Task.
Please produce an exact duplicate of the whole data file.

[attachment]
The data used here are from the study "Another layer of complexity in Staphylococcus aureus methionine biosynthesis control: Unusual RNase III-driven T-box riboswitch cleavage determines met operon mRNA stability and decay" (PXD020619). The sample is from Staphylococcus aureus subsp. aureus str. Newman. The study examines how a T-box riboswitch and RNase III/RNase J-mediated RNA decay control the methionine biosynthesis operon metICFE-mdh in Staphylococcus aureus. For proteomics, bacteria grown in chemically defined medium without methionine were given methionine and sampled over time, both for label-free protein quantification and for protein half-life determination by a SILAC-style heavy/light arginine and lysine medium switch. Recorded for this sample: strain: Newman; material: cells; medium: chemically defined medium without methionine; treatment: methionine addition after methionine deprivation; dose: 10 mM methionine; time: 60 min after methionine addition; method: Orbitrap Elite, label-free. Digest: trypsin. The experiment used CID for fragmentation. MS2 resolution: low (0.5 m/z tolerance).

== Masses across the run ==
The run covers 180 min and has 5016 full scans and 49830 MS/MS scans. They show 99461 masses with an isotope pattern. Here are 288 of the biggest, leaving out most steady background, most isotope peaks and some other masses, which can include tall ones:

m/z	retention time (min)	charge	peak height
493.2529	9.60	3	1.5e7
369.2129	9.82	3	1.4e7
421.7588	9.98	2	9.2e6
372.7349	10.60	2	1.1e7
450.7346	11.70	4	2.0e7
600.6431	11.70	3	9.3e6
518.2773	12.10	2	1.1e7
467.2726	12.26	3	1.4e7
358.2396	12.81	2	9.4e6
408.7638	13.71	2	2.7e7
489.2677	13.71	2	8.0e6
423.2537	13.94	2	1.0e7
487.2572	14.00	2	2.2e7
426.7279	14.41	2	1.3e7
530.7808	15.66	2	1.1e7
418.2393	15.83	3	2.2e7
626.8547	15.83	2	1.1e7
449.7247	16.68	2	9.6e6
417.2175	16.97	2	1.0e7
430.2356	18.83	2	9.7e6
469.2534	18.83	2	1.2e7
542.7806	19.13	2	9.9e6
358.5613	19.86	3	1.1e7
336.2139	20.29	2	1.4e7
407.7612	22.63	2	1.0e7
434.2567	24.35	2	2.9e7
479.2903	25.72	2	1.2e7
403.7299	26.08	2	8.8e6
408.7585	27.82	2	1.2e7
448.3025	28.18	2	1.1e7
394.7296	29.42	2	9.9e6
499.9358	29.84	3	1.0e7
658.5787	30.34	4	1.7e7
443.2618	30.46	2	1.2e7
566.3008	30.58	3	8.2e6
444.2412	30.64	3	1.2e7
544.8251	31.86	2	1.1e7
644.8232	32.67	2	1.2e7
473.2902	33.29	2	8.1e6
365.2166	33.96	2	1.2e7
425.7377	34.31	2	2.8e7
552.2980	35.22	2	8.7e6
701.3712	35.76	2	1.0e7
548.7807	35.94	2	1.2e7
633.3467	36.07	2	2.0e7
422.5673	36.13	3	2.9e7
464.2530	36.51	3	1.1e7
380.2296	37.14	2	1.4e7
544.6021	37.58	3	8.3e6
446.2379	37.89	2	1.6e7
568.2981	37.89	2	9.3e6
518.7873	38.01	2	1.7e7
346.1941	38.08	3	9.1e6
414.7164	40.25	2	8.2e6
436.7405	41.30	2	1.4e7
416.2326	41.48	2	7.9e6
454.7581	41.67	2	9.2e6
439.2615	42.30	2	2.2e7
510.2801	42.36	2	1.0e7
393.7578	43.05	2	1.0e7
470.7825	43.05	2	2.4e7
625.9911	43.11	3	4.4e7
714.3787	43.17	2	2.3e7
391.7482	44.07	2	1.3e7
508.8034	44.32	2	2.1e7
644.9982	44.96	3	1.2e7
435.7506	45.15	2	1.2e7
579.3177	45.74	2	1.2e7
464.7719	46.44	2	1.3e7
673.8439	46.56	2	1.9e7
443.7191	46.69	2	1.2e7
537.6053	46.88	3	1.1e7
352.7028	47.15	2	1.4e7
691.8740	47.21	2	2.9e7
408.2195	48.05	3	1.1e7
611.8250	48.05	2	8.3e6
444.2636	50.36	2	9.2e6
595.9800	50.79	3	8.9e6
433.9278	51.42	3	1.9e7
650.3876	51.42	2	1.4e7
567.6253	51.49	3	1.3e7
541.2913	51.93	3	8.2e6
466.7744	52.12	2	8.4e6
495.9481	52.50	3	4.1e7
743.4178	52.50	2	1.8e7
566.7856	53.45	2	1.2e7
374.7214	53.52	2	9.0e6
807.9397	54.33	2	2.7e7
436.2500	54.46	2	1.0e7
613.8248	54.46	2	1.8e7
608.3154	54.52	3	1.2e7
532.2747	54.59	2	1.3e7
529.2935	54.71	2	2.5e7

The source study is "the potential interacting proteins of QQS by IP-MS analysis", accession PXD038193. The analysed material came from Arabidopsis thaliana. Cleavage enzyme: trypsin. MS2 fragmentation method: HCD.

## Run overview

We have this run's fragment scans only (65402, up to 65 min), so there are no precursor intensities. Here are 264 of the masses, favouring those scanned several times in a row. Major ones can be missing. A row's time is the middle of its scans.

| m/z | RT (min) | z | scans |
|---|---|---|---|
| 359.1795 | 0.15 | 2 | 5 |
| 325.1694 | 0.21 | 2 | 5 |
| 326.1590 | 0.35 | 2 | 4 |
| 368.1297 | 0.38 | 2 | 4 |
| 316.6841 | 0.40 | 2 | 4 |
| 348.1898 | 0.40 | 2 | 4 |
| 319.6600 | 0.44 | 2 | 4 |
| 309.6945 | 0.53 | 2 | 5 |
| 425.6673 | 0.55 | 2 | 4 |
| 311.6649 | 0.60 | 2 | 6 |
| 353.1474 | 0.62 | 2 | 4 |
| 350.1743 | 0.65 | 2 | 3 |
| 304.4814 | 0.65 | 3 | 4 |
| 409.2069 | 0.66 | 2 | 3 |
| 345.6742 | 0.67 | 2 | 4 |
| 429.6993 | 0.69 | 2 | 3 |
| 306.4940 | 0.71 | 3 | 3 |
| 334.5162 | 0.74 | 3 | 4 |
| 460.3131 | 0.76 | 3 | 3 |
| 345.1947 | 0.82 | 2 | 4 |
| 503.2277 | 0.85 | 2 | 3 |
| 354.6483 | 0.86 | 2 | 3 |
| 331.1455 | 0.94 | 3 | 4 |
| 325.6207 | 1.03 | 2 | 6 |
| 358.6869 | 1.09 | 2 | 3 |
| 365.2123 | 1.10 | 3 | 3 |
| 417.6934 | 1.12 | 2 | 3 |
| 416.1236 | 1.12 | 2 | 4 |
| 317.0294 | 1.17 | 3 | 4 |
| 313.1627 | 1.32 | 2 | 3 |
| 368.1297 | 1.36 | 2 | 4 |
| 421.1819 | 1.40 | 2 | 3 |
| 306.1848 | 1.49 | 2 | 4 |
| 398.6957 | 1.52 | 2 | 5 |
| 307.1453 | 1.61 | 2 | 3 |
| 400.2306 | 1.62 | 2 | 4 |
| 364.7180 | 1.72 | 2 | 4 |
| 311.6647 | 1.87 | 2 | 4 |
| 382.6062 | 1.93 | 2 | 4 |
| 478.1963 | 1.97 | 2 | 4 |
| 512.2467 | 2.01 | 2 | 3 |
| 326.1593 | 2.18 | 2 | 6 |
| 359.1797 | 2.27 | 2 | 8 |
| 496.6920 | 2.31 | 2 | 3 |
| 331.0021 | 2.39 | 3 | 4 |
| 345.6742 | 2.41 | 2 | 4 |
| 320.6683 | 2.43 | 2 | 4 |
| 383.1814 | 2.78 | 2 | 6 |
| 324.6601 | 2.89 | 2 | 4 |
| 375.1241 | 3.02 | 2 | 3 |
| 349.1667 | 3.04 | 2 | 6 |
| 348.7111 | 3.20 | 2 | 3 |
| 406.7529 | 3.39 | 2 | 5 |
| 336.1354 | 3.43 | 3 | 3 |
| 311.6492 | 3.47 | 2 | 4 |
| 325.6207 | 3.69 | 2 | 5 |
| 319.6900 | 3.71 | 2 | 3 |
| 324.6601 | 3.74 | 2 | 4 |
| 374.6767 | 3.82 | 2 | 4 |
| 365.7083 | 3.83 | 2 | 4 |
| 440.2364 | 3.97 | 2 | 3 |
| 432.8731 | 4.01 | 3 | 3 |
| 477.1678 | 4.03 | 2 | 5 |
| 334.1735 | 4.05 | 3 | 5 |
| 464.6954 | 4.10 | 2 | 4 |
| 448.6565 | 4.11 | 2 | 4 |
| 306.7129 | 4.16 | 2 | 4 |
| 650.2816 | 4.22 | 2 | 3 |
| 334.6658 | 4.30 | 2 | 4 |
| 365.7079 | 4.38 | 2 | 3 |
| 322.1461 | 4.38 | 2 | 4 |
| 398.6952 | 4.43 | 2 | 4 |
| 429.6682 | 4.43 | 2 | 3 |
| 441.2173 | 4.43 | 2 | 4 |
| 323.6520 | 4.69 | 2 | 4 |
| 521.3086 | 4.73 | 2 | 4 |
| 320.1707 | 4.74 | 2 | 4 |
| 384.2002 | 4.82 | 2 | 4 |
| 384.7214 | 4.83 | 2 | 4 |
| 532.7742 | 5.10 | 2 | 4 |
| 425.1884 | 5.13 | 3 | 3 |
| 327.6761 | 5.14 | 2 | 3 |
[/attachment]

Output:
The data used here are from the study "Another layer of complexity in Staphylococcus aureus methionine biosynthesis control: Unusual RNase III-driven T-box riboswitch cleavage determines met operon mRNA stability and decay" (PXD020619). The sample is from Staphylococcus aureus subsp. aureus str. Newman. The study examines how a T-box riboswitch and RNase III/RNase J-mediated RNA decay control the methionine biosynthesis operon metICFE-mdh in Staphylococcus aureus. For proteomics, bacteria grown in chemically defined medium without methionine were given methionine and sampled over time, both for label-free protein quantification and for protein half-life determination by a SILAC-style heavy/light arginine and lysine medium switch. Recorded for this sample: strain: Newman; material: cells; medium: chemically defined medium without methionine; treatment: methionine addition after methionine deprivation; dose: 10 mM methionine; time: 60 min after methionine addition; method: Orbitrap Elite, label-free. Digest: trypsin. The experiment used CID for fragmentation. MS2 resolution: low (0.5 m/z tolerance).

== Masses across the run ==
The run covers 180 min and has 5016 full scans and 49830 MS/MS scans. They show 99461 masses with an isotope pattern. Here are 288 of the biggest, leaving out most steady background, most isotope peaks and some other masses, which can include tall ones:

m/z	retention time (min)	charge	peak height
493.2529	9.60	3	1.5e7
369.2129	9.82	3	1.4e7
421.7588	9.98	2	9.2e6
372.7349	10.60	2	1.1e7
450.7346	11.70	4	2.0e7
600.6431	11.70	3	9.3e6
518.2773	12.10	2	1.1e7
467.2726	12.26	3	1.4e7
358.2396	12.81	2	9.4e6
408.7638	13.71	2	2.7e7
489.2677	13.71	2	8.0e6
423.2537	13.94	2	1.0e7
487.2572	14.00	2	2.2e7
426.7279	14.41	2	1.3e7
530.7808	15.66	2	1.1e7
418.2393	15.83	3	2.2e7
626.8547	15.83	2	1.1e7
449.7247	16.68	2	9.6e6
417.2175	16.97	2	1.0e7
430.2356	18.83	2	9.7e6
469.2534	18.83	2	1.2e7
542.7806	19.13	2	9.9e6
358.5613	19.86	3	1.1e7
336.2139	20.29	2	1.4e7
407.7612	22.63	2	1.0e7
434.2567	24.35	2	2.9e7
479.2903	25.72	2	1.2e7
403.7299	26.08	2	8.8e6
408.7585	27.82	2	1.2e7
448.3025	28.18	2	1.1e7
394.7296	29.42	2	9.9e6
499.9358	29.84	3	1.0e7
658.5787	30.34	4	1.7e7
443.2618	30.46	2	1.2e7
566.3008	30.58	3	8.2e6
444.2412	30.64	3	1.2e7
544.8251	31.86	2	1.1e7
644.8232	32.67	2	1.2e7
473.2902	33.29	2	8.1e6
365.2166	33.96	2	1.2e7
425.7377	34.31	2	2.8e7
552.2980	35.22	2	8.7e6
701.3712	35.76	2	1.0e7
548.7807	35.94	2	1.2e7
633.3467	36.07	2	2.0e7
422.5673	36.13	3	2.9e7
464.2530	36.51	3	1.1e7
380.2296	37.14	2	1.4e7
544.6021	37.58	3	8.3e6
446.2379	37.89	2	1.6e7
568.2981	37.89	2	9.3e6
518.7873	38.01	2	1.7e7
346.1941	38.08	3	9.1e6
414.7164	40.25	2	8.2e6
436.7405	41.30	2	1.4e7
416.2326	41.48	2	7.9e6
454.7581	41.67	2	9.2e6
439.2615	42.30	2	2.2e7
510.2801	42.36	2	1.0e7
393.7578	43.05	2	1.0e7
470.7825	43.05	2	2.4e7
625.9911	43.11	3	4.4e7
714.3787	43.17	2	2.3e7
391.7482	44.07	2	1.3e7
508.8034	44.32	2	2.1e7
644.9982	44.96	3	1.2e7
435.7506	45.15	2	1.2e7
579.3177	45.74	2	1.2e7
464.7719	46.44	2	1.3e7
673.8439	46.56	2	1.9e7
443.7191	46.69	2	1.2e7
537.6053	46.88	3	1.1e7
352.7028	47.15	2	1.4e7
691.8740	47.21	2	2.9e7
408.2195	48.05	3	1.1e7
611.8250	48.05	2	8.3e6
444.2636	50.36	2	9.2e6
595.9800	50.79	3	8.9e6
433.9278	51.42	3	1.9e7
650.3876	51.42	2	1.4e7
567.6253	51.49	3	1.3e7
541.2913	51.93	3	8.2e6
466.7744	52.12	2	8.4e6
495.9481	52.50	3	4.1e7
743.4178	52.50	2	1.8e7
566.7856	53.45	2	1.2e7
374.7214	53.52	2	9.0e6
807.9397	54.33	2	2.7e7
436.2500	54.46	2	1.0e7
613.8248	54.46	2	1.8e7
608.3154	54.52	3	1.2e7
532.2747	54.59	2	1.3e7
529.2935	54.71	2	2.5e7

The source study is "the potential interacting proteins of QQS by IP-MS analysis", accession PXD038193. The analysed material came from Arabidopsis thaliana. Cleavage enzyme: trypsin. MS2 fragmentation method: HCD.

## Run overview

We have this run's fragment scans only (65402, up to 65 min), so there are no precursor intensities. Here are 264 of the masses, favouring those scanned several times in a row. Major ones can be missing. A row's time is the middle of its scans.

| m/z | RT (min) | z | scans |
|---|---|---|---|
| 359.1795 | 0.15 | 2 | 5 |
| 325.1694 | 0.21 | 2 | 5 |
| 326.1590 | 0.35 | 2 | 4 |
| 368.1297 | 0.38 | 2 | 4 |
| 316.6841 | 0.40 | 2 | 4 |
| 348.1898 | 0.40 | 2 | 4 |
| 319.6600 | 0.44 | 2 | 4 |
| 309.6945 | 0.53 | 2 | 5 |
| 425.6673 | 0.55 | 2 | 4 |
| 311.6649 | 0.60 | 2 | 6 |
| 353.1474 | 0.62 | 2 | 4 |
| 350.1743 | 0.65 | 2 | 3 |
| 304.4814 | 0.65 | 3 | 4 |
| 409.2069 | 0.66 | 2 | 3 |
| 345.6742 | 0.67 | 2 | 4 |
| 429.6993 | 0.69 | 2 | 3 |
| 306.4940 | 0.71 | 3 | 3 |
| 334.5162 | 0.74 | 3 | 4 |
| 460.3131 | 0.76 | 3 | 3 |
| 345.1947 | 0.82 | 2 | 4 |
| 503.2277 | 0.85 | 2 | 3 |
| 354.6483 | 0.86 | 2 | 3 |
| 331.1455 | 0.94 | 3 | 4 |
| 325.6207 | 1.03 | 2 | 6 |
| 358.6869 | 1.09 | 2 | 3 |
| 365.2123 | 1.10 | 3 | 3 |
| 417.6934 | 1.12 | 2 | 3 |
| 416.1236 | 1.12 | 2 | 4 |
| 317.0294 | 1.17 | 3 | 4 |
| 313.1627 | 1.32 | 2 | 3 |
| 368.1297 | 1.36 | 2 | 4 |
| 421.1819 | 1.40 | 2 | 3 |
| 306.1848 | 1.49 | 2 | 4 |
| 398.6957 | 1.52 | 2 | 5 |
| 307.1453 | 1.61 | 2 | 3 |
| 400.2306 | 1.62 | 2 | 4 |
| 364.7180 | 1.72 | 2 | 4 |
| 311.6647 | 1.87 | 2 | 4 |
| 382.6062 | 1.93 | 2 | 4 |
| 478.1963 | 1.97 | 2 | 4 |
| 512.2467 | 2.01 | 2 | 3 |
| 326.1593 | 2.18 | 2 | 6 |
| 359.1797 | 2.27 | 2 | 8 |
| 496.6920 | 2.31 | 2 | 3 |
| 331.0021 | 2.39 | 3 | 4 |
| 345.6742 | 2.41 | 2 | 4 |
| 320.6683 | 2.43 | 2 | 4 |
| 383.1814 | 2.78 | 2 | 6 |
| 324.6601 | 2.89 | 2 | 4 |
| 375.1241 | 3.02 | 2 | 3 |
| 349.1667 | 3.04 | 2 | 6 |
| 348.7111 | 3.20 | 2 | 3 |
| 406.7529 | 3.39 | 2 | 5 |
| 336.1354 | 3.43 | 3 | 3 |
| 311.6492 | 3.47 | 2 | 4 |
| 325.6207 | 3.69 | 2 | 5 |
| 319.6900 | 3.71 | 2 | 3 |
| 324.6601 | 3.74 | 2 | 4 |
| 374.6767 | 3.82 | 2 | 4 |
| 365.7083 | 3.83 | 2 | 4 |
| 440.2364 | 3.97 | 2 | 3 |
| 432.8731 | 4.01 | 3 | 3 |
| 477.1678 | 4.03 | 2 | 5 |
| 334.1735 | 4.05 | 3 | 5 |
| 464.6954 | 4.10 | 2 | 4 |
| 448.6565 | 4.11 | 2 | 4 |
| 306.7129 | 4.16 | 2 | 4 |
| 650.2816 | 4.22 | 2 | 3 |
| 334.6658 | 4.30 | 2 | 4 |
| 365.7079 | 4.38 | 2 | 3 |
| 322.1461 | 4.38 | 2 | 4 |
| 398.6952 | 4.43 | 2 | 4 |
| 429.6682 | 4.43 | 2 | 3 |
| 441.2173 | 4.43 | 2 | 4 |
| 323.6520 | 4.69 | 2 | 4 |
| 521.3086 | 4.73 | 2 | 4 |
| 320.1707 | 4.74 | 2 | 4 |
| 384.2002 | 4.82 | 2 | 4 |
| 384.7214 | 4.83 | 2 | 4 |
| 532.7742 | 5.10 | 2 | 4 |
| 425.1884 | 5.13 | 3 | 3 |
| 327.6761 | 5.14 | 2 | 3 |